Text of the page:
Returning to my ski analogy: Mastering the skate skiing technique requires aligning the leg, hip and upper body to maximize glide efficiency. Strong, steady balance is essential to allow full weight transfer from one leg to another to power the leg push. Likewise, the NSPM can help states develop a “state specific test” that aligns with their unique set of applicable policies, and can guide states in balancing their test by ensuring symmetry in the treatment of relevant utility and non-utility system costs and benefits.

You may better understand my emphasis on alignment and balance when you check out the NSPM Case Studies, as well as state agency reports developed in Arkansas and Minnesota, and supporting presentations. Other states have launched processes to apply the NSPM, including Washington and Connecticut. Several additional states are learning about the NSPM through regulatory staff and utility /stakeholder presentations and discussions, and are actively considering next steps to apply the NSPM.

NESP will soon introduce downloadable NSPM template forms. Jurisdictions can use these to apply certain steps of the NSPM. The forms are mainly borrowed from state case studies; we plan to post them to the NSPM Resources webpage in February.

How Does Your State’s Practice Compare to Other States?
The NESP team is learning that this question really matters to a wide spectrum of stakeholders. Published in November 2018, the user-friendly Database of State Efficiency Screening Practices (DSESP) readily compares current state CE screening practices for ratepayer funded electric efficiency programs. The DSESP document provides links to underlying policies and key supporting documents. It also helps answer the question “What can you learn from other state practices?”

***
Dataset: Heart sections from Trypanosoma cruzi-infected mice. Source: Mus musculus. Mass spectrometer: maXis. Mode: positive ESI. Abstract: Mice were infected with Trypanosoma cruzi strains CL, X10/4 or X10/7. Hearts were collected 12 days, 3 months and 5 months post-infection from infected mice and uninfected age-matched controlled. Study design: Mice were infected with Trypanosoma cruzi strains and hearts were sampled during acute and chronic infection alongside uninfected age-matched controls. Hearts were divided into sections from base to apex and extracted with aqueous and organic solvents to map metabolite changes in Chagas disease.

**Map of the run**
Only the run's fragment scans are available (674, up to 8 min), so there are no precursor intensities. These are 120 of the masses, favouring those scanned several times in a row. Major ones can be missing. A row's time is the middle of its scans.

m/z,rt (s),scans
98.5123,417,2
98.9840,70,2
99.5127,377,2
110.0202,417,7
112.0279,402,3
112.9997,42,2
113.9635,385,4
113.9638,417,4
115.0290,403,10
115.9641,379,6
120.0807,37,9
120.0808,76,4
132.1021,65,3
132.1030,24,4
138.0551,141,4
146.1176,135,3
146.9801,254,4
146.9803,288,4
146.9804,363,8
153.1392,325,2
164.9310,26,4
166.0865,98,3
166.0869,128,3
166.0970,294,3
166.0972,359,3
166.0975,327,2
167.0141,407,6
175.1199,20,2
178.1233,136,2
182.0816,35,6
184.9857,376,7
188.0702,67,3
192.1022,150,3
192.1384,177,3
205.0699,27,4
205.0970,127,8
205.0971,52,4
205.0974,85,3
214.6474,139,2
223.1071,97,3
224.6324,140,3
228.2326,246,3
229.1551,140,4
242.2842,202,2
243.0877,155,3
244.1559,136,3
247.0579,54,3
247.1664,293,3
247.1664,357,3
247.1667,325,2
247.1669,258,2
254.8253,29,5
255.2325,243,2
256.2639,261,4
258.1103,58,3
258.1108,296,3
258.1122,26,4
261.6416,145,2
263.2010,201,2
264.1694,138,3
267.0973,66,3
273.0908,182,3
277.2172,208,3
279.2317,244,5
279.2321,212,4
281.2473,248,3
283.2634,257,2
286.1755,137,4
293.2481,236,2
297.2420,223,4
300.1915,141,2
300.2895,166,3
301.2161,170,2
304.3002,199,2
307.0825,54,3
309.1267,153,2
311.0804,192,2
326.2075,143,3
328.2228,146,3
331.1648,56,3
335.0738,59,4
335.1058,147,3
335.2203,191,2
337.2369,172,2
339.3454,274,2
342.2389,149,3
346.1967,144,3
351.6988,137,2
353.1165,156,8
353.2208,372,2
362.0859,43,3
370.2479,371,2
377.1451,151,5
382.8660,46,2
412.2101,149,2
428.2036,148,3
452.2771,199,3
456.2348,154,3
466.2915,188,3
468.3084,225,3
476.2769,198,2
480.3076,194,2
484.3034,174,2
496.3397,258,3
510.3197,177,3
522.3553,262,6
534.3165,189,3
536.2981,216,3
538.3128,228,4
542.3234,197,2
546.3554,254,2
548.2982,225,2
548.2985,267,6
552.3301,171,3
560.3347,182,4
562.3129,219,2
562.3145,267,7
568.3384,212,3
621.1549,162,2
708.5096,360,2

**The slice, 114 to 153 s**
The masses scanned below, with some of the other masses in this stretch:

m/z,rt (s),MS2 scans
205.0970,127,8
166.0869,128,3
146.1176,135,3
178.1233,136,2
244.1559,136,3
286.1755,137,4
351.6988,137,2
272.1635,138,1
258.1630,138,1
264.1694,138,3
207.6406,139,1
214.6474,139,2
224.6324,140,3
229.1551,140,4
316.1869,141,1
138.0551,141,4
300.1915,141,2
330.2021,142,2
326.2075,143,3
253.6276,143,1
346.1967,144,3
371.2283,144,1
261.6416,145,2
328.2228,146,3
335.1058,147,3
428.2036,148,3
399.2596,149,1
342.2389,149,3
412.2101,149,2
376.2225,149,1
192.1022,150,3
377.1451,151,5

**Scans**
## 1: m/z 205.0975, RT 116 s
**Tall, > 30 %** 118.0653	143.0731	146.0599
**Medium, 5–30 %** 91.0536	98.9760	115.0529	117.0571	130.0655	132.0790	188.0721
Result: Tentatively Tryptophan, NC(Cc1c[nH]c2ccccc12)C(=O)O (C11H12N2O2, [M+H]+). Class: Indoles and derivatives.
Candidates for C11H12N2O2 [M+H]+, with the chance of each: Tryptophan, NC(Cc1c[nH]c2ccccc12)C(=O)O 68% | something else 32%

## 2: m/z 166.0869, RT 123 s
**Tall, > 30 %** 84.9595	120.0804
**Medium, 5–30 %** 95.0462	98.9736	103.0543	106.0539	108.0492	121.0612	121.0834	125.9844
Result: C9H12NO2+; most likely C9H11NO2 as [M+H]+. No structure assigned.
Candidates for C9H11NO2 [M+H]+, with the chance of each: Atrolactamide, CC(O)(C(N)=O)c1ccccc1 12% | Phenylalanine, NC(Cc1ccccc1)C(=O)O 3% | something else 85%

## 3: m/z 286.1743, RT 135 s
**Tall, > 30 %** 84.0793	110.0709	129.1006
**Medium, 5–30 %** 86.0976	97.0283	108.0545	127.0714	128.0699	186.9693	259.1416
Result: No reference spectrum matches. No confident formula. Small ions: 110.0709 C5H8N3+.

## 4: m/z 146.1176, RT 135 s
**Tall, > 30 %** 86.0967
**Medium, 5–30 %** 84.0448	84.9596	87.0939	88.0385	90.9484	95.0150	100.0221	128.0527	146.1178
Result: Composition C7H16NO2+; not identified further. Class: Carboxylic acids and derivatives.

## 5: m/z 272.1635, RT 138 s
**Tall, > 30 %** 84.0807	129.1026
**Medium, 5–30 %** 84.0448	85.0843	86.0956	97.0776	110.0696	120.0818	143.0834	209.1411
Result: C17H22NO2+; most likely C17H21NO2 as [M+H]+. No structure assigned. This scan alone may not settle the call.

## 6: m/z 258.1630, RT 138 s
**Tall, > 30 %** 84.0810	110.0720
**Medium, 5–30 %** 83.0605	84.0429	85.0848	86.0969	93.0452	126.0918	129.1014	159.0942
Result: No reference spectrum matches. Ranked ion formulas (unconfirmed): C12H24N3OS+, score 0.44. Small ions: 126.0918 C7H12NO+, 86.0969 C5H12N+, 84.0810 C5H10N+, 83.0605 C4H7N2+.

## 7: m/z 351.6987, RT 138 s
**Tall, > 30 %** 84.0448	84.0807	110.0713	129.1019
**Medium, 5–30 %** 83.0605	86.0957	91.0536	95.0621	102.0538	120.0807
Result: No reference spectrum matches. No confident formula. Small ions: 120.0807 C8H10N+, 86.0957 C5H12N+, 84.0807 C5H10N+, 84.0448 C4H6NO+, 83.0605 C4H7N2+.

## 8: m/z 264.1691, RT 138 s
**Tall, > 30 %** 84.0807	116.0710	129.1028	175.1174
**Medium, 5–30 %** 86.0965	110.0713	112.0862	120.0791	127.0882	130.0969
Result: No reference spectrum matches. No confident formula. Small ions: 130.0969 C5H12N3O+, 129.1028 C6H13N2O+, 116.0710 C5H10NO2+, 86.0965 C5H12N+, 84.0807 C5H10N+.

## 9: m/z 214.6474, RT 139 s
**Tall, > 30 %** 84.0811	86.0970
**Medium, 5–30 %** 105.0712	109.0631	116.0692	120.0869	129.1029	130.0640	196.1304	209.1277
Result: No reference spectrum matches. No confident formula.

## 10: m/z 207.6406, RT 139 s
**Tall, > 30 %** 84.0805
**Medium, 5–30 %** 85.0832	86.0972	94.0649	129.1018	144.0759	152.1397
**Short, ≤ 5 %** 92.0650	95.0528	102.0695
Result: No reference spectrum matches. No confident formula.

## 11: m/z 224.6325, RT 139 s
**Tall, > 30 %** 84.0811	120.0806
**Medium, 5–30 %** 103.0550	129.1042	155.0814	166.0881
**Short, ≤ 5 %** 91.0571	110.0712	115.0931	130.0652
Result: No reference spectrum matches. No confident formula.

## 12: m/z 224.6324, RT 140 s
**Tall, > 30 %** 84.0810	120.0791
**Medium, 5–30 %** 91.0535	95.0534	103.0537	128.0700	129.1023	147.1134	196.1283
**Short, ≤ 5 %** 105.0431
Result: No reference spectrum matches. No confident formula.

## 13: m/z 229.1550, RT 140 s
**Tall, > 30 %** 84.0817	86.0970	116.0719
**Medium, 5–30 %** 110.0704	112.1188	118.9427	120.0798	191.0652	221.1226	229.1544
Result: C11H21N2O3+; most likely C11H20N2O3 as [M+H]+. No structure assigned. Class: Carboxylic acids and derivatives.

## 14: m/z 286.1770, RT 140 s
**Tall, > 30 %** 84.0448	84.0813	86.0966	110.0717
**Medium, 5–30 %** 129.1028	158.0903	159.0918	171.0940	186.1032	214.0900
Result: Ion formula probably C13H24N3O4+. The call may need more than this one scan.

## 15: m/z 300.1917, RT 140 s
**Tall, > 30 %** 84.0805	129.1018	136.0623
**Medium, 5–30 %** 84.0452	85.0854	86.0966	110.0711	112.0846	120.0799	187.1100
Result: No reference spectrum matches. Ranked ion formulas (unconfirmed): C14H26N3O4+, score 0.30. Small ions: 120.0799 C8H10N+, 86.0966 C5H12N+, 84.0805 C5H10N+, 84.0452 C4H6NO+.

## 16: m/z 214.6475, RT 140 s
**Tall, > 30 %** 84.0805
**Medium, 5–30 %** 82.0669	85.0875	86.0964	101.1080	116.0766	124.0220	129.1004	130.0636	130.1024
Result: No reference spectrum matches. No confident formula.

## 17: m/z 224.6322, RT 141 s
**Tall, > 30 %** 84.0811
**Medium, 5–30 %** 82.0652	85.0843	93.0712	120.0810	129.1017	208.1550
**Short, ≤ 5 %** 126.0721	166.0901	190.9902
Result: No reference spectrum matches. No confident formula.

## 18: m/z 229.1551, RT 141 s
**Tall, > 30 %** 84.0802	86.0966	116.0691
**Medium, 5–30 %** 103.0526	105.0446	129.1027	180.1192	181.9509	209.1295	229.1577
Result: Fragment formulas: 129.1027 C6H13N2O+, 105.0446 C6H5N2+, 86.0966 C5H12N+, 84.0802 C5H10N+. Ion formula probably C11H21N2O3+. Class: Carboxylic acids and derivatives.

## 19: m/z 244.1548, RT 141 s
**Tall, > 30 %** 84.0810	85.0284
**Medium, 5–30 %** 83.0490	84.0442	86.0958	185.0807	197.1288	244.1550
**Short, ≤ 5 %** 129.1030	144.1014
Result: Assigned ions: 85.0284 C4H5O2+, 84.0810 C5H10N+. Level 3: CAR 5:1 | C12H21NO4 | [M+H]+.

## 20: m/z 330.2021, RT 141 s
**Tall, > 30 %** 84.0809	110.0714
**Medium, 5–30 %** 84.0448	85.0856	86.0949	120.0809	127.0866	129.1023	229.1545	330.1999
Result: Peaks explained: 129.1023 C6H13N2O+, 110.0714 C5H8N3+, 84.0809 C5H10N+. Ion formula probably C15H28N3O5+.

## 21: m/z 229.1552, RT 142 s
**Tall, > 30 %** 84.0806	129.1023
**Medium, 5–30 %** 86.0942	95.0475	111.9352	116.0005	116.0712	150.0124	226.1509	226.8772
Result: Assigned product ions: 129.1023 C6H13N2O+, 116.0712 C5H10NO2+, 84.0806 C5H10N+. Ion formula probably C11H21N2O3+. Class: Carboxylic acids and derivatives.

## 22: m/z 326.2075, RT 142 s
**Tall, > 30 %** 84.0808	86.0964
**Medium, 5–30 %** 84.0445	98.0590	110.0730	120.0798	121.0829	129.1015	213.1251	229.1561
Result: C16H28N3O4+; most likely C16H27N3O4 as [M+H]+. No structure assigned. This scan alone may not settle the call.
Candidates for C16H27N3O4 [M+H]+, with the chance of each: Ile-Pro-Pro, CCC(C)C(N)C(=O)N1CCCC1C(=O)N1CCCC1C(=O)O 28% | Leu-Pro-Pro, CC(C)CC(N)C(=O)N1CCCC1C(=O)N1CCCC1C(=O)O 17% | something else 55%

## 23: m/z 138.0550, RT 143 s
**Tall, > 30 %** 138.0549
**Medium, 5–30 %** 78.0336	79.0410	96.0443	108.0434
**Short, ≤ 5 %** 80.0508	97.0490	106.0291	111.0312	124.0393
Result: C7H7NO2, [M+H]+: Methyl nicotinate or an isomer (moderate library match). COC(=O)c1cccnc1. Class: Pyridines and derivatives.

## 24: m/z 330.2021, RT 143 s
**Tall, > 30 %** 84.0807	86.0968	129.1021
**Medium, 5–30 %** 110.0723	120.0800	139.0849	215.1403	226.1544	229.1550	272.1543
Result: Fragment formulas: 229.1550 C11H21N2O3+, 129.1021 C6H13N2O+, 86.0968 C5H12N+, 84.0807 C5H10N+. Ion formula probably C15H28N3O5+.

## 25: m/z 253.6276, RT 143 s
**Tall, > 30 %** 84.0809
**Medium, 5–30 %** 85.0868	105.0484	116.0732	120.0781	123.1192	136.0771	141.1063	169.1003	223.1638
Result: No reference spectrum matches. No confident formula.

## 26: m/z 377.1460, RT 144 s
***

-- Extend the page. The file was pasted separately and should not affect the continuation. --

The impetus for the DSESP resource originated in response to the publication of NSPM. Commission staff and other interested users commended the NSPM framework and core principles, but sought easier access to current practices, assumptions and methods used to account for a range of utility and non-utility system impacts. The DSESP aims to provide this transparency and access to data, while also identifying existing guidance on key CE testing inputs, as well as gaps in data needs and methodologies. Key guidance documents cited in the DSESP include impacts regarding utility system resilience, public and occupant health benefits, and economic development impacts..

Database of state energy efficiency screening practices

The DSESP contains information on practices for 20 states. NESP will soon expand it to include data on other states. Research is ongoing to identify the underlying methodologies used to estimate impacts where primary research is conducted for a range of utility and non-utility system impacts. These findings will be incorporated into the DSESP in the next several months.

I hope you find these NESP resources useful. Whether you work in a particular state or across states, I welcome your feedback on the resources. What is most helpful? What could be further improved? Do you see priority gaps in guidance? And if stakeholders in your state are interested in learning about the NSPM and its potential application, please let us know how best we can provide assistance by contacting us at

As for improving your ski glide, while I’m still working on my technique, I’d be happy to share some tips. . .

–Julie Michals is E4TheFuture’s Director of Clean Energy Valuation

Photo: Andrew Querner / Aurora Photos